Saturday, December 30, 2023

Paladin’s Faith by T. Kingfisher: review

3/5 stars on Goodreads

Paladin's Faith by T. Kingfisher

Paladin’s Faith is a fourth book in The Saint of Steel fantasy romance series by T. Kingfisher. It follows the paladins of a dead god who try to find their place in a world where they are no longer needed, set in the same world as the Clocktaur War duology, though a few decades later.

Shane is a paladin abandoned by two gods, which has given him a huge inferiority complex and a fear of getting everyone around him killed. He’s ordered to protect Marguerite Florian, a spy who is trying to locate an artificer who has created a device that’ll potentially disrupt the economy of the entire world. She’s a resourceful woman with few compunctions about her work and how she gets it done, which doesn’t always sit well with Shane. Naturally, a romance ensues, albeit slowly, as one of them fears he’s not good enough and the other doesn’t really have a need for a romance.

Despite the interesting premise, this is by far the weakest book in the series. The entire first half of the rather long book is basically filler events, with a token attempt made to locate the artificer. The romance doesn’t go anywhere. Things pick up on the latter half, but what was supposed to be the driving force of the plot takes a back seat when a new storyline appears, and is all but forgotten. It’s Shane’s story, and it’s a good one, but it doesn’t really mesh with the romance. That the pair ends up together in the end is because this is a romance, and the book would’ve been fine without.

On top of the weak story, this lacks the charm and delightful whimsy of the earlier books. Marguerite doesn’t make a very interesting romantic heroine and while Shane has his moments, he’s not much of a romantic hero either. Side characters exist to fill the pages, but I suspect their story will come later. And not a single gnol made an appearance. The epilogue promises an interesting story to come though, and even though this was a disappointment, I’ll definitely read on.

Friday, December 08, 2023

The Husky and His White Cat Shizun Vol. 4 by Rou Bao Bu Chi Rou: review

5/5 stars on Goodreads

The Husky & His White Cat Shizun vol 4 by Rou Bao Bu Chi Rou

The series has advanced to its fourth volume and I believe this is the best one yet (which I said of the previous volume too). The previous one left Chu Wanning to recover from being dead for five years, so the reader could expect a time jump in this one.

The volume starts with briefly telling what Mo Ran did during those five years. He’s taken to heart to become a man worthy of his Shizun and has spent the years travelling, cultivating, and helping people where he can. He’s built a heroic reputation for himself, not that he cares, and grown up quite a bit.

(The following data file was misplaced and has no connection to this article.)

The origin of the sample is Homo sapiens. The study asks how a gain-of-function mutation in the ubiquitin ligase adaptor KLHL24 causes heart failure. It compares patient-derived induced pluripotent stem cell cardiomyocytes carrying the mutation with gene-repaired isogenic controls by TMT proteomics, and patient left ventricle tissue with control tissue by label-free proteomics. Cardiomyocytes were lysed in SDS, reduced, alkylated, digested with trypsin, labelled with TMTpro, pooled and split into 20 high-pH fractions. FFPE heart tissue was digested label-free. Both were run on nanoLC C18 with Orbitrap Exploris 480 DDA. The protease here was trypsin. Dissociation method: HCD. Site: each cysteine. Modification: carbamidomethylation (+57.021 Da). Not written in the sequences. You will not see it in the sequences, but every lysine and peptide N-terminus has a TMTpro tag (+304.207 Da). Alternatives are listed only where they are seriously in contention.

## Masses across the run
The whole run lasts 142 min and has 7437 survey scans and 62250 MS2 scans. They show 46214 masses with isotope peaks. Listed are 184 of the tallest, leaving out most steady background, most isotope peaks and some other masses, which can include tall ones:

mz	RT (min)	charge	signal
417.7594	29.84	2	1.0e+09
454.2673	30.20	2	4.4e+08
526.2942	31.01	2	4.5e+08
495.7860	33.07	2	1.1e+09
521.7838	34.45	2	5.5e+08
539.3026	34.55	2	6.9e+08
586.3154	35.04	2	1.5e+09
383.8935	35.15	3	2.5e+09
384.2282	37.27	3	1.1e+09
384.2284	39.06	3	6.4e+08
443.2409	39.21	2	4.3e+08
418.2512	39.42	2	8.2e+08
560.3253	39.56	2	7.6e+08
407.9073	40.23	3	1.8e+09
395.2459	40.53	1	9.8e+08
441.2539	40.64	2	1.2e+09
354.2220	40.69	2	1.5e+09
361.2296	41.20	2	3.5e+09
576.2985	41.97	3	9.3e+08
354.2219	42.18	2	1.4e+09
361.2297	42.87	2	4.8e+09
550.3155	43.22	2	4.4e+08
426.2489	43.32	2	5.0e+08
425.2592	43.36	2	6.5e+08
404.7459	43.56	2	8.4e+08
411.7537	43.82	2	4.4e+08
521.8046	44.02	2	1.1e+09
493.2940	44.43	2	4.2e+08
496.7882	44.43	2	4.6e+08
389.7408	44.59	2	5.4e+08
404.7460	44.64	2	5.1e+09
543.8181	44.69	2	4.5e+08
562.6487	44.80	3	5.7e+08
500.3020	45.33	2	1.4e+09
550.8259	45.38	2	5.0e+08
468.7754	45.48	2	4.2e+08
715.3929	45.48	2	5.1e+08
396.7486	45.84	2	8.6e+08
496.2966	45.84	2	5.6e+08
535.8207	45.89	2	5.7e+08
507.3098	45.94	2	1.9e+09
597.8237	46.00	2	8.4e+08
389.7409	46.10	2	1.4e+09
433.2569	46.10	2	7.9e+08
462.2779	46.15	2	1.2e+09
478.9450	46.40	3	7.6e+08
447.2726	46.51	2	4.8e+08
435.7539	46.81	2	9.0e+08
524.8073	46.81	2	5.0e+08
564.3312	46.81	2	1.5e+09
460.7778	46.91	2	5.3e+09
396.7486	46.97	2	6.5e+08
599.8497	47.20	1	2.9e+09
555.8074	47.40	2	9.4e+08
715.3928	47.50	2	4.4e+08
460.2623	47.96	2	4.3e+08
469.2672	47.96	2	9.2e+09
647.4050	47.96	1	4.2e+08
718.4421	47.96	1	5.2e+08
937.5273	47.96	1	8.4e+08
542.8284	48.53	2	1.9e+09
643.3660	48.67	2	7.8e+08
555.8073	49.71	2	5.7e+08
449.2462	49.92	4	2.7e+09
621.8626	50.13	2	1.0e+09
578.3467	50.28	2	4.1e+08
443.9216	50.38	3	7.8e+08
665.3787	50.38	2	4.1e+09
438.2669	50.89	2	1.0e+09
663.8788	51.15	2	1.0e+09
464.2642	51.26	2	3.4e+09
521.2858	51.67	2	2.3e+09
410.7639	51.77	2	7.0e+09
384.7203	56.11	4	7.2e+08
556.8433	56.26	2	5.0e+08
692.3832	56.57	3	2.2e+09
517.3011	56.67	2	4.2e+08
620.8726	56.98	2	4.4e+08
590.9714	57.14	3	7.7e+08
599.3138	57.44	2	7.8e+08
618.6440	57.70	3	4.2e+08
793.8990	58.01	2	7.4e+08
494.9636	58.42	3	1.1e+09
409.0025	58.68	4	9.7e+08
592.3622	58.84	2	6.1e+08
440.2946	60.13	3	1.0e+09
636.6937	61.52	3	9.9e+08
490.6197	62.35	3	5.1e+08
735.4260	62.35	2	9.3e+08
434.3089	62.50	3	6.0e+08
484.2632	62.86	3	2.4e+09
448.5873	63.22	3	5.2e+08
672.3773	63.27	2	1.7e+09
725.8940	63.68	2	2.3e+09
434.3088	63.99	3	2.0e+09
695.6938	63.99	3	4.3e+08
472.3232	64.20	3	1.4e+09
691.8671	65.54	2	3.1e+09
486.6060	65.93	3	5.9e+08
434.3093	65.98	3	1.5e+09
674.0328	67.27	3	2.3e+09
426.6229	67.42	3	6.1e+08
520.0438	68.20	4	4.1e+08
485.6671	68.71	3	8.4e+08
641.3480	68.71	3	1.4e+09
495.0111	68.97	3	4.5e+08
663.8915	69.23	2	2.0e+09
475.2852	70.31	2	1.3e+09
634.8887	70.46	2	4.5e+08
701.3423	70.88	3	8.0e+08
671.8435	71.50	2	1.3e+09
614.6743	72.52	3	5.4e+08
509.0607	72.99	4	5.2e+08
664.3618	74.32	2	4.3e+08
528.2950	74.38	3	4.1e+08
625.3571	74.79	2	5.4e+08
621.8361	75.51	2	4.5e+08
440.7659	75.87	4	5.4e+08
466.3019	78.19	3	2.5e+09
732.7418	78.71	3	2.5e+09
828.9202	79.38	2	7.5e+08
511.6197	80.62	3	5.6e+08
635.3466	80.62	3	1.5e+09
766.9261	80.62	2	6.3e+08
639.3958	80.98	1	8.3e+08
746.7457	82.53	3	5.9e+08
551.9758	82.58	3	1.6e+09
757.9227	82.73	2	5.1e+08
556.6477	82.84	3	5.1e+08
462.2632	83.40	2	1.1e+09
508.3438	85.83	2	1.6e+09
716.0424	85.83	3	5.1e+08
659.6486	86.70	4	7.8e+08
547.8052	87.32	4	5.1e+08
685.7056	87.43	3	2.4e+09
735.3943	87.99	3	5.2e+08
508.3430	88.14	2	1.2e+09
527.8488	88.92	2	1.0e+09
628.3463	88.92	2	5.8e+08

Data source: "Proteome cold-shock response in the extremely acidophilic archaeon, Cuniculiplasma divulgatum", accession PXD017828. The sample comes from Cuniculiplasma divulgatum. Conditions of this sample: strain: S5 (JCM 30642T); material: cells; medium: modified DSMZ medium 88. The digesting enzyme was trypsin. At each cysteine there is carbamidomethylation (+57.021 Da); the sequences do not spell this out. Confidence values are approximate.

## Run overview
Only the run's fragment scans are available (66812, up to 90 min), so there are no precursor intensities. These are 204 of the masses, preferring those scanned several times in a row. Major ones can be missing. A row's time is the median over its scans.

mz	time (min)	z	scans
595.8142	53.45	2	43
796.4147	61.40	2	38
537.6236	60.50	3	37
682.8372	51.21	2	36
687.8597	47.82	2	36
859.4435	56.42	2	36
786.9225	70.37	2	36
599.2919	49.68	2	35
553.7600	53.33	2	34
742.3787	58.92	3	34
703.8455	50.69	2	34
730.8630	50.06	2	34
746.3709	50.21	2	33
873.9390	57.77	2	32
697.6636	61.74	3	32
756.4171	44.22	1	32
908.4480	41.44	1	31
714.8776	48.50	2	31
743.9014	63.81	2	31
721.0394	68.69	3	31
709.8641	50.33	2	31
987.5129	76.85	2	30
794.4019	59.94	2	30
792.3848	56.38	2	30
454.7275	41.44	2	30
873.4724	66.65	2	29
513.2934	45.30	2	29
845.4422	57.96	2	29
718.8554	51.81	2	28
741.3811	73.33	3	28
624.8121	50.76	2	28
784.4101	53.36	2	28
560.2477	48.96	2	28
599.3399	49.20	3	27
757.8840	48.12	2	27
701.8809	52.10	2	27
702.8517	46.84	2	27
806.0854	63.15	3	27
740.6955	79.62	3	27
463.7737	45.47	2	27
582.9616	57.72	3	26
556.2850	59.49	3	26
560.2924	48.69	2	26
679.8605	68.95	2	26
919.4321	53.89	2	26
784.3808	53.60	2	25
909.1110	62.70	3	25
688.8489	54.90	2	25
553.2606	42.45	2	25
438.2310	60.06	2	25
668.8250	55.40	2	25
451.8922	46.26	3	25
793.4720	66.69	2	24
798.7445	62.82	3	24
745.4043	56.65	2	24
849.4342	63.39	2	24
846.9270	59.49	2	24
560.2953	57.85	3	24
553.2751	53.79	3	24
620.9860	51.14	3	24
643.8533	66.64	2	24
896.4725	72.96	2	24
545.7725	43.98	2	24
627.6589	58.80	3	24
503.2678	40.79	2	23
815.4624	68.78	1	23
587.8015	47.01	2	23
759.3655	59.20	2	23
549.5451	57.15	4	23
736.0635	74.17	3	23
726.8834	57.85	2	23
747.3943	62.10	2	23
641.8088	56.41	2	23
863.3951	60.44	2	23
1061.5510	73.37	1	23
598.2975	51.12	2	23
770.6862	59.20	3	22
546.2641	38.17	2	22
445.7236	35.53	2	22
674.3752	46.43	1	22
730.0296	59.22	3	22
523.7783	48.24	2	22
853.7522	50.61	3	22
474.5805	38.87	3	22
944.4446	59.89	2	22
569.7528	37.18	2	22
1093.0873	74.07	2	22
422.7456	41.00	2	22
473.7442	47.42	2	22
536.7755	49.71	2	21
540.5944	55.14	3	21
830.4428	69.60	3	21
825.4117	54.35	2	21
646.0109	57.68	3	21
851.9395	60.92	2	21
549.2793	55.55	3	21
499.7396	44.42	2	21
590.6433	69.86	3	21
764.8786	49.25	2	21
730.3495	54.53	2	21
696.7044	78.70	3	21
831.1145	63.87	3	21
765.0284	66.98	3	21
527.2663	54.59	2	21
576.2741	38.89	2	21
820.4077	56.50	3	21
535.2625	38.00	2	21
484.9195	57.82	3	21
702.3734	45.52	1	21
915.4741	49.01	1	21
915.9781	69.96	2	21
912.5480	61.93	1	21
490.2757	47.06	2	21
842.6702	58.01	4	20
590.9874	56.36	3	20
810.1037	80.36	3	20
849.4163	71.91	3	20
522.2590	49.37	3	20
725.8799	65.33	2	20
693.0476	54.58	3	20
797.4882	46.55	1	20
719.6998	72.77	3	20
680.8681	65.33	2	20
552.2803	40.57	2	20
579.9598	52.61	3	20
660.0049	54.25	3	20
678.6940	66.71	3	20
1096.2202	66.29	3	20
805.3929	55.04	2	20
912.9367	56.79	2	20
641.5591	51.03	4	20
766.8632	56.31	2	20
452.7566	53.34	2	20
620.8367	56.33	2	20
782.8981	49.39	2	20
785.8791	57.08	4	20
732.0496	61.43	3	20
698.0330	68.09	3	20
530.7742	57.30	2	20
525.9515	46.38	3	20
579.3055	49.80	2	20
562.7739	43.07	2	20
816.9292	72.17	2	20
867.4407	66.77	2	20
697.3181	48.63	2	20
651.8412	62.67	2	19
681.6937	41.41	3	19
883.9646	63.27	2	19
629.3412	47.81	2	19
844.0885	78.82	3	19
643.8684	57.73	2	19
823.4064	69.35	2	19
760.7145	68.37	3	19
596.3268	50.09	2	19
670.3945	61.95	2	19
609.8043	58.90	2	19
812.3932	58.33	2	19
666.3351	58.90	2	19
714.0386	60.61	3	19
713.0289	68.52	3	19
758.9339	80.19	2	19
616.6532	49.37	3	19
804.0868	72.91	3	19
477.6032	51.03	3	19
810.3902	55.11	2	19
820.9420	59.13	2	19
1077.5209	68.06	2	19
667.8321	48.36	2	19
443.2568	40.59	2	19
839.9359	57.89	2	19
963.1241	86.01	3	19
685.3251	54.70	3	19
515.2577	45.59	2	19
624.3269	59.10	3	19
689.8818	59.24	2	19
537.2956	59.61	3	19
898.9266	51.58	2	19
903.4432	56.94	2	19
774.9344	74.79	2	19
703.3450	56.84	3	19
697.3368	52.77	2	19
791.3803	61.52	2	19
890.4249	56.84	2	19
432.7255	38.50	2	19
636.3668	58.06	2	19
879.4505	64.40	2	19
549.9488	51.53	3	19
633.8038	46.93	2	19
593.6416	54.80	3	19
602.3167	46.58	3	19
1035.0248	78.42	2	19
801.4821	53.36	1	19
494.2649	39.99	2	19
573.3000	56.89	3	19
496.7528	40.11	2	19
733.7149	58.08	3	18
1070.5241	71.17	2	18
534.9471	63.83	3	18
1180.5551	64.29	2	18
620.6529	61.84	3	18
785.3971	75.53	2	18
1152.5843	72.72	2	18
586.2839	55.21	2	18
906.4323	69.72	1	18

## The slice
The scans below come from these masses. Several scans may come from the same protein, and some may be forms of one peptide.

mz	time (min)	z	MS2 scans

Chu Wanning wakes up in a good bodily and mental health, and he remembers everything that happened in the underworld when Mo Ran saved him. He’s also ready to admit his feelings for Mo Ran, but only to himself. He’s struggling with lust for the first time in his life too, having practiced cultivation method that forbids sex. The strange dreams that are flashbacks of a life he never lived don’t help. And as always, he never speaks of any of this to anyone, and definitely not to Mo Ran.

Mo Ran is having the exact same problems, made worse by his memories from the previous life. But he knows he isn’t worthy of his Shizun and tries to keep his hands to himself, tormented by his memories of how he behaved before.

But the story keeps throwing the two together in various ways. Mo Ran grows to realise that it’s love he feels for his Shizun, not having really experienced the emotion before. And Chu Wanning starts to give in to his needs and coming to terms with it.

It’s a story of two tormented people who simply refuse to communicate with each other, which would make things much simpler. While the author deliberately drags it on, it still manages to be interesting and entertaining throughout, with one of the best sex scenes so far. There wasn’t much of a plot beyond the romance—not a single monster attacked or ghost needed vanishing, and the mastermind after Mo Ran didn’t make a move—but it didn’t need more. The end wasn’t a cliffhanger as such, but it promises conflict to come in the next volume. It’ll be an agony to wait again.

Friday, December 01, 2023

Heaven Official's Blessing vol. 8 by Mò Xiāng Tóng Xiù: review

4/5 stars on Goodreads

Heaven Official's Blessing by MoXiang Tong Xiu

It’s the end of the Heaven Official’s Blessing, and it didn’t go out with a bang. It was like a wistful thought that left the reader longing for more.

The volume has the last eight chapters, which take about 45% of the book, and several short stories from various points in the lives of Xie Lian and Hua Cheng. There’s the final battle with White No-Face, which dominates the narrative, and the aftermath. There are some emotional scenes and most storylines are wrapped up.

There’s the happily ever after too, but the romance didn’t quite deliver the emotions I hoped for after following it this long. Xie Lian and Hua Cheng keep their thoughts so tightly guarded that the reader is barely allowed a glimpse even at the end. The extra stories help a little, but without them, the ending would’ve been a slight disappointment.

That said, I’ve enjoyed the journey. After everything that has happened, Xie Lian was much like he was at the beginning, only happier and more powerful. And the reader can be sure that his love story with Hua Cheng will last the eternity.